The most widely used linearization technique is digital predistortion (DPD), which makes it possible to obtain more power from an amplifier without resorting to a larger, less efficient, and more expensive one. With DPD, a digital pre-distorter at baseband creates an expanding nonlinearity that is complementary to the compressing characteristic of the power amplifier. In essence, “inverse distortion” is introduced into the input of the amplifier, canceling non-linearities the amplifier might have.
Predistortion works by either correcting gain and phase distortions or canceling inter-modulation products, either of which produces impressive results. That is, a predistorter designed to correct gain and phase non-linearities also improves IMD, and a design focused on reducing intermodulation products also reduces gain and phase fluctuations. The end result is an amplifier that is more linear and reduces the amplifier’s distortion.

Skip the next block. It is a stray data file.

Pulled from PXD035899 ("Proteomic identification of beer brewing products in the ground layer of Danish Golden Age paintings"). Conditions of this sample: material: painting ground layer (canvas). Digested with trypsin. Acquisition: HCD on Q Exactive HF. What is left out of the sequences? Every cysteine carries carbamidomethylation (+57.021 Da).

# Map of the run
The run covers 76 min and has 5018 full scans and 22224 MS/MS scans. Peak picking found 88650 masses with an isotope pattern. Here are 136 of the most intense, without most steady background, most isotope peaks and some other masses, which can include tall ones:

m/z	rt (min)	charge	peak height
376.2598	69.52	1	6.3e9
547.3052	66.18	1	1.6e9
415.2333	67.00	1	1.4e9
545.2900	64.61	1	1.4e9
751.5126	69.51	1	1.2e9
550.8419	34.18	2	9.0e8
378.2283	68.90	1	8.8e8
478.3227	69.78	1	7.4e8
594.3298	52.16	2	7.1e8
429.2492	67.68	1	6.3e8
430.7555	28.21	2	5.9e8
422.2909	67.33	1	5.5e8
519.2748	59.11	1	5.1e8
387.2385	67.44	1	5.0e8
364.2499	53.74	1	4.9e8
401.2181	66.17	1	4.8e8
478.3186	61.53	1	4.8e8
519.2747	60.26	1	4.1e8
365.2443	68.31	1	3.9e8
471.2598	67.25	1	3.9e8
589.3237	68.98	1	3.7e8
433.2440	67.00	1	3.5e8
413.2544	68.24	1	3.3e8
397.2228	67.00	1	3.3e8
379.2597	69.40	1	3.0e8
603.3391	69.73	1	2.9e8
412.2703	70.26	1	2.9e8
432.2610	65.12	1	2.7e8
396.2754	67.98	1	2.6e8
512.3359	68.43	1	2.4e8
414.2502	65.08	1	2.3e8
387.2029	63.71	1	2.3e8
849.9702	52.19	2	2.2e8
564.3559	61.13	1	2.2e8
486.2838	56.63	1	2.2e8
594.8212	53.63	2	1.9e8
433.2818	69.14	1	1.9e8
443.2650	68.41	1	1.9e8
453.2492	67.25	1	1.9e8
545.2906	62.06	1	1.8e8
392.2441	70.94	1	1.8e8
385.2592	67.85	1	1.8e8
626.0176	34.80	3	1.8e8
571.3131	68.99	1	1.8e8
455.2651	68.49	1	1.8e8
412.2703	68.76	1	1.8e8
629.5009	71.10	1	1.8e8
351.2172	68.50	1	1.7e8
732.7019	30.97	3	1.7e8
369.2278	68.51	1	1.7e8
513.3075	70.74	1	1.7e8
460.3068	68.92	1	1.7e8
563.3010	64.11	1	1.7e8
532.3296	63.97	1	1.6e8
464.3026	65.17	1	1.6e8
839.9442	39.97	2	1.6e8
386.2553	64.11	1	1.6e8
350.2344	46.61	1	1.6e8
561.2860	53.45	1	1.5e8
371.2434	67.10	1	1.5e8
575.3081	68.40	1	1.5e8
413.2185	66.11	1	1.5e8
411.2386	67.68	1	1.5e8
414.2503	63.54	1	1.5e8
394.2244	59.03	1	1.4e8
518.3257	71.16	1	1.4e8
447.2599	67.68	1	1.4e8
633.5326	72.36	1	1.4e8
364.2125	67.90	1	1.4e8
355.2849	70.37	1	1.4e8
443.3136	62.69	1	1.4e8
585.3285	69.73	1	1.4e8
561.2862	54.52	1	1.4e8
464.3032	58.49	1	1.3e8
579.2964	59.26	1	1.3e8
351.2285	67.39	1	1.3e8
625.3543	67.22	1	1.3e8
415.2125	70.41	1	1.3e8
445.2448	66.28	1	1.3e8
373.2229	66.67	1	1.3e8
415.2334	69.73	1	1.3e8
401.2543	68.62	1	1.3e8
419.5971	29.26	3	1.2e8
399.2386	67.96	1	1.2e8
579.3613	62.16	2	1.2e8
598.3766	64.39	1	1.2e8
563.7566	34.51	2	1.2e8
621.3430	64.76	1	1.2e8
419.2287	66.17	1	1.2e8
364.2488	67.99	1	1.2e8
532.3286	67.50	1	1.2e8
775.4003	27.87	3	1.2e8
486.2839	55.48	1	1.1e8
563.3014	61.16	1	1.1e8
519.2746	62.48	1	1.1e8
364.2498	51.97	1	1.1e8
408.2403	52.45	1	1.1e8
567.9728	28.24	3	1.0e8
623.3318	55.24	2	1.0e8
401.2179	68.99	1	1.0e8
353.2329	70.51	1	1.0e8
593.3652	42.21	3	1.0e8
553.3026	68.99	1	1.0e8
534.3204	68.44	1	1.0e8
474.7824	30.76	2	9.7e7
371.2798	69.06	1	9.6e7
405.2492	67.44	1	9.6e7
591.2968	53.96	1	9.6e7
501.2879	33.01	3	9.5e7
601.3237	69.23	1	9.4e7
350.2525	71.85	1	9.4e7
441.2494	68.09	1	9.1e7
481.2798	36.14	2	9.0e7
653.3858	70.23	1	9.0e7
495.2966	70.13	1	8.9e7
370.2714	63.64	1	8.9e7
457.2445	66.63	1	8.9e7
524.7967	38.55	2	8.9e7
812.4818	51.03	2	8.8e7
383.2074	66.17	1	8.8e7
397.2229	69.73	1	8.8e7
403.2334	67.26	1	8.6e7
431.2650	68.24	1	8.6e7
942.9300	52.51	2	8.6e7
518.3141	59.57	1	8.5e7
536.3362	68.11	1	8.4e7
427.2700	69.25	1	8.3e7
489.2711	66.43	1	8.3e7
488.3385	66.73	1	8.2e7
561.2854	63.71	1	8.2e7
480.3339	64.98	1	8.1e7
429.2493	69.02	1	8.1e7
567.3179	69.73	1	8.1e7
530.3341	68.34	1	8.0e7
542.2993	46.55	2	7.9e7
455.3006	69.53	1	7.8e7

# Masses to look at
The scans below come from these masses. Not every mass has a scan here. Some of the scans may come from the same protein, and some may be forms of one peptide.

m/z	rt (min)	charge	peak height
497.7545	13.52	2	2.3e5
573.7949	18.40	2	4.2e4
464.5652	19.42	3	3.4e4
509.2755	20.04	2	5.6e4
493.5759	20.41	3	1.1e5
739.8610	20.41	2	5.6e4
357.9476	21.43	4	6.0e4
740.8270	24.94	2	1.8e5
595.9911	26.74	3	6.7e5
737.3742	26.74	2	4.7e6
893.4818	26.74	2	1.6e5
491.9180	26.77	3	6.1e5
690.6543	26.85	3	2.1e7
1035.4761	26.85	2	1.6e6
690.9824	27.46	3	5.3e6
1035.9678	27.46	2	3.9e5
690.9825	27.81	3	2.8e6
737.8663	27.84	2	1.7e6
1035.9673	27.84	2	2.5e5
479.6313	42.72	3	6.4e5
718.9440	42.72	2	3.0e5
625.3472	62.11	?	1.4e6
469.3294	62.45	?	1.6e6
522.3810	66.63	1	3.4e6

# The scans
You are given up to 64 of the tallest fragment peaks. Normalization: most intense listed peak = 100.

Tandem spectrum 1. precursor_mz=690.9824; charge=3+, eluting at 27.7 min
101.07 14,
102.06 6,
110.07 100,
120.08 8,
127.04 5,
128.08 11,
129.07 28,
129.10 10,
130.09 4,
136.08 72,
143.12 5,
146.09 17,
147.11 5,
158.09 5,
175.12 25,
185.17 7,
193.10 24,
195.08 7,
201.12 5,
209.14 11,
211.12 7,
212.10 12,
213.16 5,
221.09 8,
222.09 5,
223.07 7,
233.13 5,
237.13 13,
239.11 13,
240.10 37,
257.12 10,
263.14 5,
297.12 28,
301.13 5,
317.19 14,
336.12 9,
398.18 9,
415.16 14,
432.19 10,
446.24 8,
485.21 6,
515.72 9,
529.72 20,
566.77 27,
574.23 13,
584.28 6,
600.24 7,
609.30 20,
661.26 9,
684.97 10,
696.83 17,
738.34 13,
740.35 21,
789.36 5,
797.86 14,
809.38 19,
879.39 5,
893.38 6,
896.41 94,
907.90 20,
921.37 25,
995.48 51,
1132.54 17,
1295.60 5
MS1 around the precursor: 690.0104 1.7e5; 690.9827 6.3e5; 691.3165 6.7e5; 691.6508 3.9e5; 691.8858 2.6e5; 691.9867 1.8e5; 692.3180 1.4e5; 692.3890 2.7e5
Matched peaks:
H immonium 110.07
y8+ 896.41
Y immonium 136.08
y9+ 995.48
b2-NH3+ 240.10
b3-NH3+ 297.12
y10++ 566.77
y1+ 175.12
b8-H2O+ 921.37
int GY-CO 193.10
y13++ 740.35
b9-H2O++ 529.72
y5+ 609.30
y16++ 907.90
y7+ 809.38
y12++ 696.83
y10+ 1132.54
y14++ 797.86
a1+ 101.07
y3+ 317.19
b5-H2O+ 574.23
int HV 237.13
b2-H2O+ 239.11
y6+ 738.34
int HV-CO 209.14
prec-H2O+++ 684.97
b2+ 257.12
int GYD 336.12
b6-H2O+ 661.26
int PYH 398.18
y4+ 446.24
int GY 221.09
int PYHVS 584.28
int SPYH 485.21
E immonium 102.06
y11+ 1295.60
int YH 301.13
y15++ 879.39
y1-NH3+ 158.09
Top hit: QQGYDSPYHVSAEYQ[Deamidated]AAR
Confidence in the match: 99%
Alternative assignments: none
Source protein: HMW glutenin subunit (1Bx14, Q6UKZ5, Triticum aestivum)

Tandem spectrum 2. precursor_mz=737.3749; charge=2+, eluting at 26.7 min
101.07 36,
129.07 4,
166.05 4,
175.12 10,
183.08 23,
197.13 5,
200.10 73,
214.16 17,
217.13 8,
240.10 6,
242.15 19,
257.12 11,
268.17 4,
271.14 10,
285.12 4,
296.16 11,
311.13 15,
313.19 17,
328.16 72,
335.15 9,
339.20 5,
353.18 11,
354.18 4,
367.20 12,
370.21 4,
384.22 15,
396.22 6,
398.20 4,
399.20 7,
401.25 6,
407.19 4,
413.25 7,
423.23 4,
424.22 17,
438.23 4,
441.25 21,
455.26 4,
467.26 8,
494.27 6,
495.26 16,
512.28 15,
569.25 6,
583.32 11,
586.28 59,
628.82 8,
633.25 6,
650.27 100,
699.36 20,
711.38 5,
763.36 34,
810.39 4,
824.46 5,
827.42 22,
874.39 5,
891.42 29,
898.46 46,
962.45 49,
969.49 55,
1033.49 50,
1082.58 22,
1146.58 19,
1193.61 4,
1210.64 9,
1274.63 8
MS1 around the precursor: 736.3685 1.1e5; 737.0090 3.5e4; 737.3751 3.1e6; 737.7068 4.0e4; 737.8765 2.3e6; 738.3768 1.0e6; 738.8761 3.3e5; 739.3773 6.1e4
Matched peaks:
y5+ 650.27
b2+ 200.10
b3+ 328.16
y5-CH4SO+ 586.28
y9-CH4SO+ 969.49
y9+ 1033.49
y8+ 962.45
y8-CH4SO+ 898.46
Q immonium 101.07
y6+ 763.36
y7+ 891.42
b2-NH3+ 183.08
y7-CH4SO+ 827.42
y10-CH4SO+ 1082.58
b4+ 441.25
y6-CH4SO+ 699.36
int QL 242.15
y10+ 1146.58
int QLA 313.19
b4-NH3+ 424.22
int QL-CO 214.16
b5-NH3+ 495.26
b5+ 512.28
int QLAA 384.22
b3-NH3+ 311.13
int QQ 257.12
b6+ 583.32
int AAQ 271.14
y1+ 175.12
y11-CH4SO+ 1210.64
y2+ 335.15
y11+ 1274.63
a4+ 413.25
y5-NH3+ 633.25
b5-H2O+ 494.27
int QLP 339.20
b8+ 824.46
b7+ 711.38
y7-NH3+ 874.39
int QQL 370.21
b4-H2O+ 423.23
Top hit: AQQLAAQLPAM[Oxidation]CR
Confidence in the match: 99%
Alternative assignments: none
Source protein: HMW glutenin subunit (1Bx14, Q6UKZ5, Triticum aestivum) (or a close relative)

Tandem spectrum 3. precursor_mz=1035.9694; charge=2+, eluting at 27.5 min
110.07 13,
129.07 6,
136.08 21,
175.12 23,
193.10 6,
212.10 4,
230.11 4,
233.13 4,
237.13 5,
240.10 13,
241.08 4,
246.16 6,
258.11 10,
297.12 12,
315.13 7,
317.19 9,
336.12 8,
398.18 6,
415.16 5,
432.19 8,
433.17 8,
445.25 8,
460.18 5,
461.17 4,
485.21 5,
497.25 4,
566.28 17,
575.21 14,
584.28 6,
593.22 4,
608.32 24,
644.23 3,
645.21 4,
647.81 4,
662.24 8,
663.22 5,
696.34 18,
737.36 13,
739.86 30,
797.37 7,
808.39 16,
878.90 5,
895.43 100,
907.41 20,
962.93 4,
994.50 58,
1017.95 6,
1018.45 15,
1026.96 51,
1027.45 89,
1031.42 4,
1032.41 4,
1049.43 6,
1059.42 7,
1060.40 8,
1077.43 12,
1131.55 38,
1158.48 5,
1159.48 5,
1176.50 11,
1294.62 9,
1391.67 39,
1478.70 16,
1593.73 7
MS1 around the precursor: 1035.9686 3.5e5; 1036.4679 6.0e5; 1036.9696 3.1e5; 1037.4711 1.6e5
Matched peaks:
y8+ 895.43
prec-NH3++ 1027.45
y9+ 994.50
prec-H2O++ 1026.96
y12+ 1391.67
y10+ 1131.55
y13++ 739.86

Achieving Higher Efficiency
Techniques such as envelope tracking (ET), the Doherty amplifier, and outphasing improve efficiency while maintaining linearity. What is surprising is that most of the techniques were invented many years ago, and while very appealing, never saw widespread use because signals only relatively recently have the high levels of PAPR that require them.
For example, ET (Figure 3) did not become popular until decades after it was first created in the 1930s by Loy Barton at the University of Arkansas to meet the challenges of high-power AM broadcast transmitters. It was the result of several years of work, and Barton’s name never became a household word even though he also invented the Class B amplifier. It was resurrected only when the third generation of cellular systems required a way to achieve higher efficiency when faced with complex modulation techniques. ET was first deployed in base stations in 2008 and in mobile phones in 2014.